<Setter Property="Background"
                Value="{StaticResource CheckBoxFillNormal}" />
        <Setter Property="BorderBrush"
                Value="{StaticResource CheckBoxStroke}" />
        <Setter Property="BorderThickness"
                Value="1" />
        <Setter Property="FocusVisualStyle"
                Value="{StaticResource EmptyCheckBoxFocusVisual}" />
        <Setter Property="Template">
            <Setter.Value>
                <ControlTemplate TargetType="{x:Type CheckBox}">
                    <BulletDecorator SnapsToDevicePixels="true"
                                     Background="Transparent">
                        <BulletDecorator.Bullet>
                            <Microsoft_Windows_Themes:BulletChrome Background="{TemplateBinding Background}"
                                                                   BorderBrush="{TemplateBinding BorderBrush}"
                                                                   RenderMouseOver="{TemplateBinding IsMouseOver}" />
                        </BulletDecorator.Bullet>
                        <ContentPresenter SnapsToDevicePixels="{TemplateBinding SnapsToDevicePixels}"
                                          HorizontalAlignment="{TemplateBinding HorizontalContentAlignment}"
                                          Margin="{TemplateBinding Padding}"
                                          VerticalAlignment="{TemplateBinding VerticalContentAlignment}"
                                          RecognizesAccessKey="True" />
                    </BulletDecorator>
                    <ControlTemplate.Triggers>
                        <Trigger Property="HasContent"
                                 Value="true">
                            <Setter Property="FocusVisualStyle"
                                    Value="{StaticResource CheckRadioFocusVisual}" />
                            <Setter Property="Padding"
                                    Value="4,0,0,0" />
                        </Trigger>
                        <Trigger Property="IsEnabled"
                                 Value="false">
                            <Setter Property="Foreground"
                                    Value="{DynamicResource {x:Static SystemColors.GrayTextBrushKey}}" />
                        </Trigger>
                    </ControlTemplate.Triggers>
                </ControlTemplate>
            </Setter.Value>
        </Setter>
    </Style>
</Window.Resources>
<Grid>
    <StackPanel>
        <CheckBox x:Name="uiComboBox"
                  Content="Does not set the backing property, but responds to it.">
            <CheckBox.Style>
                <Style TargetType="{x:Type CheckBox}">
                    <Setter Property="Template">
                        <Setter.Value>
                            <ControlTemplate TargetType="{x:Type CheckBox}">
                                <BulletDecorator SnapsToDevicePixels="true"
                                                 Background="Transparent">
                                    <BulletDecorator.Bullet>
                                        <Microsoft_Windows_Themes:BulletChrome Background="{TemplateBinding Background}"
                                                                               BorderBrush="{TemplateBinding BorderBrush}"
                                                                               RenderMouseOver="{TemplateBinding IsMouseOver}"
                                                                               IsChecked="{Binding MyBoolean}">
                                        </Microsoft_Windows_Themes:BulletChrome>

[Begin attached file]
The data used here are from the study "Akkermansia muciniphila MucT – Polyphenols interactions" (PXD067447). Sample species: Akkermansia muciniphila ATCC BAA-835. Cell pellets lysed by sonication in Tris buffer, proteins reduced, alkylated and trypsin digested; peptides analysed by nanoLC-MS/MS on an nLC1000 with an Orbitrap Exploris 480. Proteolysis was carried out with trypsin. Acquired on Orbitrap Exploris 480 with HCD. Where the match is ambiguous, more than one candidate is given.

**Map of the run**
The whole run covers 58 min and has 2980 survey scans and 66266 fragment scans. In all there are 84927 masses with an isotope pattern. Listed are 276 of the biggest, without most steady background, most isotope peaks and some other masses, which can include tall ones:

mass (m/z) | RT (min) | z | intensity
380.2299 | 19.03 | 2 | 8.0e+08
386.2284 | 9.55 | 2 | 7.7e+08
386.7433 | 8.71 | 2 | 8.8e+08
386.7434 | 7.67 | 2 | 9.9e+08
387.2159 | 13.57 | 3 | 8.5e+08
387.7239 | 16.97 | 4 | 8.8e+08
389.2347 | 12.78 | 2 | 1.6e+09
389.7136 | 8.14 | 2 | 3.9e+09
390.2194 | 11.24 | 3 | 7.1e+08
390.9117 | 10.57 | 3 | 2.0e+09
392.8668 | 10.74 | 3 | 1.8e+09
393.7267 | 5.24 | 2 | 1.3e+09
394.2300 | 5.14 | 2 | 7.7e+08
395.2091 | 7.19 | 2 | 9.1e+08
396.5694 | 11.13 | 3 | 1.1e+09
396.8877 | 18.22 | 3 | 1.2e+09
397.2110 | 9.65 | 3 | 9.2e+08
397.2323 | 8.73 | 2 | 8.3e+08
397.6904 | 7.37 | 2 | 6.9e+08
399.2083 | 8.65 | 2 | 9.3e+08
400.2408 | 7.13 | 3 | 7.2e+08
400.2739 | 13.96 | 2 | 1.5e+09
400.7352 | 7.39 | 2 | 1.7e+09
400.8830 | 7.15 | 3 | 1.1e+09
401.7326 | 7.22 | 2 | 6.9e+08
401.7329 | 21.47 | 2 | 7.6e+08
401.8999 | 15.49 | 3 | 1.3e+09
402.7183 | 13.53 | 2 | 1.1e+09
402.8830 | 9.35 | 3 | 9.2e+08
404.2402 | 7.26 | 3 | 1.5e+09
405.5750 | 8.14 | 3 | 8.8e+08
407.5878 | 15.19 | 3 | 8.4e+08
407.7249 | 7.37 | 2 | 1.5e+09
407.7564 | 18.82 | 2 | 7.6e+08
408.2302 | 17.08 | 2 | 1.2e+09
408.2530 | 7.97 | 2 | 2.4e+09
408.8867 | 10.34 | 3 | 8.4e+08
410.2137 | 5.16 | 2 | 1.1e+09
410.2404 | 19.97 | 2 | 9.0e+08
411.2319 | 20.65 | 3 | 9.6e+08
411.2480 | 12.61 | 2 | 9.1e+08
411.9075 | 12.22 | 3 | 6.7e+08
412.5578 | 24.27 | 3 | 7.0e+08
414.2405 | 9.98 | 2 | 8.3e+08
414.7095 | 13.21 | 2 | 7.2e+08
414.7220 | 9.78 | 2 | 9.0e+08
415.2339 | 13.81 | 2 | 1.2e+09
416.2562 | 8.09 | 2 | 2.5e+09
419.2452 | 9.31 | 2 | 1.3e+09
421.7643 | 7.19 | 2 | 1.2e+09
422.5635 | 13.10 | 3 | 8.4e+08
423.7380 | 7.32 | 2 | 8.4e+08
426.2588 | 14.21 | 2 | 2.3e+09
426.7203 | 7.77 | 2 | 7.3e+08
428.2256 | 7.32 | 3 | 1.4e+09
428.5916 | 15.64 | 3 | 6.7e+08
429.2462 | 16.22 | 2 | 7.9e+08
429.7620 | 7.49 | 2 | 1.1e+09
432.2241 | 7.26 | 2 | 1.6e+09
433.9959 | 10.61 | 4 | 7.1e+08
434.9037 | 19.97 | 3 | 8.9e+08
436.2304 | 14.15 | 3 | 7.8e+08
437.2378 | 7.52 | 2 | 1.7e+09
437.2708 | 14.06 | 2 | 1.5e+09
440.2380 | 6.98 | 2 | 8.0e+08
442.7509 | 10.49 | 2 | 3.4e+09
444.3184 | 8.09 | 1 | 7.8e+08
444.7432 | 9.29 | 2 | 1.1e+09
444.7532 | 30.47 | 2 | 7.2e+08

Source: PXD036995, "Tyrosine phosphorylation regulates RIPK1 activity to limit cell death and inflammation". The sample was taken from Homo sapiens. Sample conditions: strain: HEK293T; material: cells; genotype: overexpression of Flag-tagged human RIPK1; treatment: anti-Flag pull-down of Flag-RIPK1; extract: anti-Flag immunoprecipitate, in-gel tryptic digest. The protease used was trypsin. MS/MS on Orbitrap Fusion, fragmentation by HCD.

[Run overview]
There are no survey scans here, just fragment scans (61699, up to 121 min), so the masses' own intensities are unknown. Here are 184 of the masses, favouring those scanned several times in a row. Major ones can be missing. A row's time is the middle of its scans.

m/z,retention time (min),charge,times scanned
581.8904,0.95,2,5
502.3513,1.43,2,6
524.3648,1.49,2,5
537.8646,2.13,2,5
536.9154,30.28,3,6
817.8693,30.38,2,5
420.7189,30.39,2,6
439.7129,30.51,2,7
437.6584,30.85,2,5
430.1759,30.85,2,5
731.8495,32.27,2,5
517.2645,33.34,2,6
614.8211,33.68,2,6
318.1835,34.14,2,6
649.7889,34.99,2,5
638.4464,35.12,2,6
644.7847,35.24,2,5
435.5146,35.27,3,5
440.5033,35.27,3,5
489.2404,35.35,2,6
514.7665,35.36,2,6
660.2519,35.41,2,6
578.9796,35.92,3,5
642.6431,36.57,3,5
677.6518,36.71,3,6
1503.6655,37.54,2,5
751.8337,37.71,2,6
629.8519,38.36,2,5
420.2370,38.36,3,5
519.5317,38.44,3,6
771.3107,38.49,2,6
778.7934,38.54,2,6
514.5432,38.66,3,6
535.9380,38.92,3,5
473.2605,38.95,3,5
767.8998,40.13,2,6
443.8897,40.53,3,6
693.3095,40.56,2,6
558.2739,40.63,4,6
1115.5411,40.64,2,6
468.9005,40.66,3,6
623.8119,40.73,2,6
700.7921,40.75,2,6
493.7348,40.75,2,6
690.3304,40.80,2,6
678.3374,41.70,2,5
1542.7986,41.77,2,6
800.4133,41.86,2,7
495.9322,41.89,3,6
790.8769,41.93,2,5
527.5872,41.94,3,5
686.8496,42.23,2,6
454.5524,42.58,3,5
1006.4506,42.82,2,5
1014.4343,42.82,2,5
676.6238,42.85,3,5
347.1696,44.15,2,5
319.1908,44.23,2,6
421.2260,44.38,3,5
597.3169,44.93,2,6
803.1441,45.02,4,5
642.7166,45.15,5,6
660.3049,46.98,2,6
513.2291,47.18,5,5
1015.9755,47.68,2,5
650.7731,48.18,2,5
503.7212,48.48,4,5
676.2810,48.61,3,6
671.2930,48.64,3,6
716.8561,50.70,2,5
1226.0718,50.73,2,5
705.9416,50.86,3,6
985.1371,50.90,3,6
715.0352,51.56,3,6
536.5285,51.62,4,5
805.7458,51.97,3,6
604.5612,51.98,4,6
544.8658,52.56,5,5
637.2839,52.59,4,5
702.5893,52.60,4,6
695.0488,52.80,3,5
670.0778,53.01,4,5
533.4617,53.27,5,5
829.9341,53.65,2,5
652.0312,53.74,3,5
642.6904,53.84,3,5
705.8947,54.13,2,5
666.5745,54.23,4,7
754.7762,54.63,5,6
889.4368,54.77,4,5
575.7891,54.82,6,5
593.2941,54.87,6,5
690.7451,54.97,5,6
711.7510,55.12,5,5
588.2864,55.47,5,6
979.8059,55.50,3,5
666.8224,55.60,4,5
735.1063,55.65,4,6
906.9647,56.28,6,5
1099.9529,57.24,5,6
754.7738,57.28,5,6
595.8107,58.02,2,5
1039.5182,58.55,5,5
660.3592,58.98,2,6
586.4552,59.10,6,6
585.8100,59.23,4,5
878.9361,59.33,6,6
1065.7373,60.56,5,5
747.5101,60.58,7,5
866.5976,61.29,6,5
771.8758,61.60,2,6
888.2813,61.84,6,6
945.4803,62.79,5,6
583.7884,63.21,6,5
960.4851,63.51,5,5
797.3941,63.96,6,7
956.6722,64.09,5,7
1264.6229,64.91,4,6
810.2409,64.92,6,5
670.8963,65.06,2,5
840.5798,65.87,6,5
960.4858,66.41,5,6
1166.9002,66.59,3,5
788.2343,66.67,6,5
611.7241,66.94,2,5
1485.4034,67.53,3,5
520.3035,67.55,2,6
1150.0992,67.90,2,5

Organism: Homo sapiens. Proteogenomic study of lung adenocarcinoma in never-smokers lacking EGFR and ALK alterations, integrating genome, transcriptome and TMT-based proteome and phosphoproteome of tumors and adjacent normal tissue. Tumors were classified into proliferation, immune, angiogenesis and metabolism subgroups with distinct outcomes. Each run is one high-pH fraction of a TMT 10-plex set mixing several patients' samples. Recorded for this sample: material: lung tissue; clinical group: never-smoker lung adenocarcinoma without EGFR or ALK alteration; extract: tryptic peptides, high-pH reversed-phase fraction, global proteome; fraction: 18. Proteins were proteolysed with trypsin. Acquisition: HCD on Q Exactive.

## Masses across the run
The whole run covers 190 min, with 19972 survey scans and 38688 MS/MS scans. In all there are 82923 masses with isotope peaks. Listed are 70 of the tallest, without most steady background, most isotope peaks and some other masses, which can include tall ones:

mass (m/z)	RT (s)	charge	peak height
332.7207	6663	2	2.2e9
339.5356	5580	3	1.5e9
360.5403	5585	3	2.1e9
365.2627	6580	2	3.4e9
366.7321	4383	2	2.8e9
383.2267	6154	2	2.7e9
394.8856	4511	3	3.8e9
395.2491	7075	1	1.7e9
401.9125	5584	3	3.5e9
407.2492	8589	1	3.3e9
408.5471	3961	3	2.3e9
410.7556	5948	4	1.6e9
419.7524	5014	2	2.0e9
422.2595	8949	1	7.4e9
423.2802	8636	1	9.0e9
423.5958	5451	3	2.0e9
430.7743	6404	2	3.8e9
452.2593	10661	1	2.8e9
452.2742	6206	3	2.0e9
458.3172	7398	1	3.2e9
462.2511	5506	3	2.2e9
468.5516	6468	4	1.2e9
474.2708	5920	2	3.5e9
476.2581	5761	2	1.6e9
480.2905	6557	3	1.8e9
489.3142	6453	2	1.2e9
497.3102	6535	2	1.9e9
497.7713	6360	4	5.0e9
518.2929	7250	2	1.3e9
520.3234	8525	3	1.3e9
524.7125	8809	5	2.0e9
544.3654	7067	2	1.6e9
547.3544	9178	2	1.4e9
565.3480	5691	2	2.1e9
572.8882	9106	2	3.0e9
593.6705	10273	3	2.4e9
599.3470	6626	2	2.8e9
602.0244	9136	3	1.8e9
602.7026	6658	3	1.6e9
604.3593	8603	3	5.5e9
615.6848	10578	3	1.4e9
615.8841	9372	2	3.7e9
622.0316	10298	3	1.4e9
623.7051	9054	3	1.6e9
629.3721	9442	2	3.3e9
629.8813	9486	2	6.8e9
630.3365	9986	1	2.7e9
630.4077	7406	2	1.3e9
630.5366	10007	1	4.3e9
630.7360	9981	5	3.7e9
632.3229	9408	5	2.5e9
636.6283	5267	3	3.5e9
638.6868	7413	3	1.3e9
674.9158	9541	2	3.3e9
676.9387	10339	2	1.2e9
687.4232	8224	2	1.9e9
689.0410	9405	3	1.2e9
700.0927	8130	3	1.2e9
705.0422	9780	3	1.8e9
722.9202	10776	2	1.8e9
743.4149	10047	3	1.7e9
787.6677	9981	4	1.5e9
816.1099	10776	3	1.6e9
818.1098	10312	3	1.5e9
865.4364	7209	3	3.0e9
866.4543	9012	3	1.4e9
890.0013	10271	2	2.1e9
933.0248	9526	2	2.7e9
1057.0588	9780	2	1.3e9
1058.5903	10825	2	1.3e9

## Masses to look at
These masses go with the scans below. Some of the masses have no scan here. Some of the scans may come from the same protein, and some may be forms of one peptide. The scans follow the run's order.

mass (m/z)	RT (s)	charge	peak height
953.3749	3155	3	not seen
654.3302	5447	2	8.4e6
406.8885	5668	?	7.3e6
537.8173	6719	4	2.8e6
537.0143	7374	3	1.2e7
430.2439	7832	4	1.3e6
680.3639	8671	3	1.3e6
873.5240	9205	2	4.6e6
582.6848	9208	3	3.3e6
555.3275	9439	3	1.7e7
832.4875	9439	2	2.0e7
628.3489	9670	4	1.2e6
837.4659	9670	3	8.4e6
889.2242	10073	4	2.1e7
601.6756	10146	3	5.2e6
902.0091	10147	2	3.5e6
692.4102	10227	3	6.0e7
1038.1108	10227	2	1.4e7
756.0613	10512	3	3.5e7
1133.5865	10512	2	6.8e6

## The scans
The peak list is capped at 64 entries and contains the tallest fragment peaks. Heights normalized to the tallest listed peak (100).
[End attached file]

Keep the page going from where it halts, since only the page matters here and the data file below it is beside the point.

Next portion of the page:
</BulletDecorator.Bullet>
                                    <ContentPresenter SnapsToDevicePixels="{TemplateBinding SnapsToDevicePixels}"
                                                      HorizontalAlignment="{TemplateBinding HorizontalContentAlignment}"
                                                      Margin="{TemplateBinding Padding}"
                                                      VerticalAlignment="{TemplateBinding VerticalContentAlignment}"
                                                      RecognizesAccessKey="True" />
                                </BulletDecorator>
                                <ControlTemplate.Triggers>
                                    <Trigger Property="HasContent"
                                             Value="true">
                                        <Setter Property="FocusVisualStyle"
                                                Value="{StaticResource CheckRadioFocusVisual}" />
                                        <Setter Property="Padding"
                                                Value="4,0,0,0" />
                                    </Trigger>
                                    <Trigger Property="IsEnabled"
                                             Value="false">
                                        <Setter Property="Foreground"
                                                Value="{DynamicResource {x:Static SystemColors.GrayTextBrushKey}}" />
                                    </Trigger>
                                </ControlTemplate.Triggers>
                            </ControlTemplate>
                        </Setter.Value>
                    </Setter>
                </Style>
            </CheckBox.Style>
        </CheckBox>

        <TextBlock Text="{Binding MyBoolean, StringFormat=Backing property:{0}}" />

        <CheckBox IsChecked="{Binding MyBoolean}"
                  Content="Sets the backing property." />
    </StackPanel>
</Grid>
</Window>

And the code behind, with our backing Boolean value:

public partial class Window1 : Window, INotifyPropertyChanged
{
    public Window1()
    {
        InitializeComponent();

        this.DataContext = this;
    }
    private bool myBoolean;
    public bool MyBoolean
    {
        get
        {
            return this.myBoolean;
        }
        set
        {
            this.myBoolean = value;
            this.NotifyPropertyChanged("MyBoolean");
        }
    }

    #region INotifyPropertyChanged Members

    public event PropertyChangedEventHandler PropertyChanged;
    private void NotifyPropertyChanged(String info)
    {
        if (PropertyChanged != null)
        {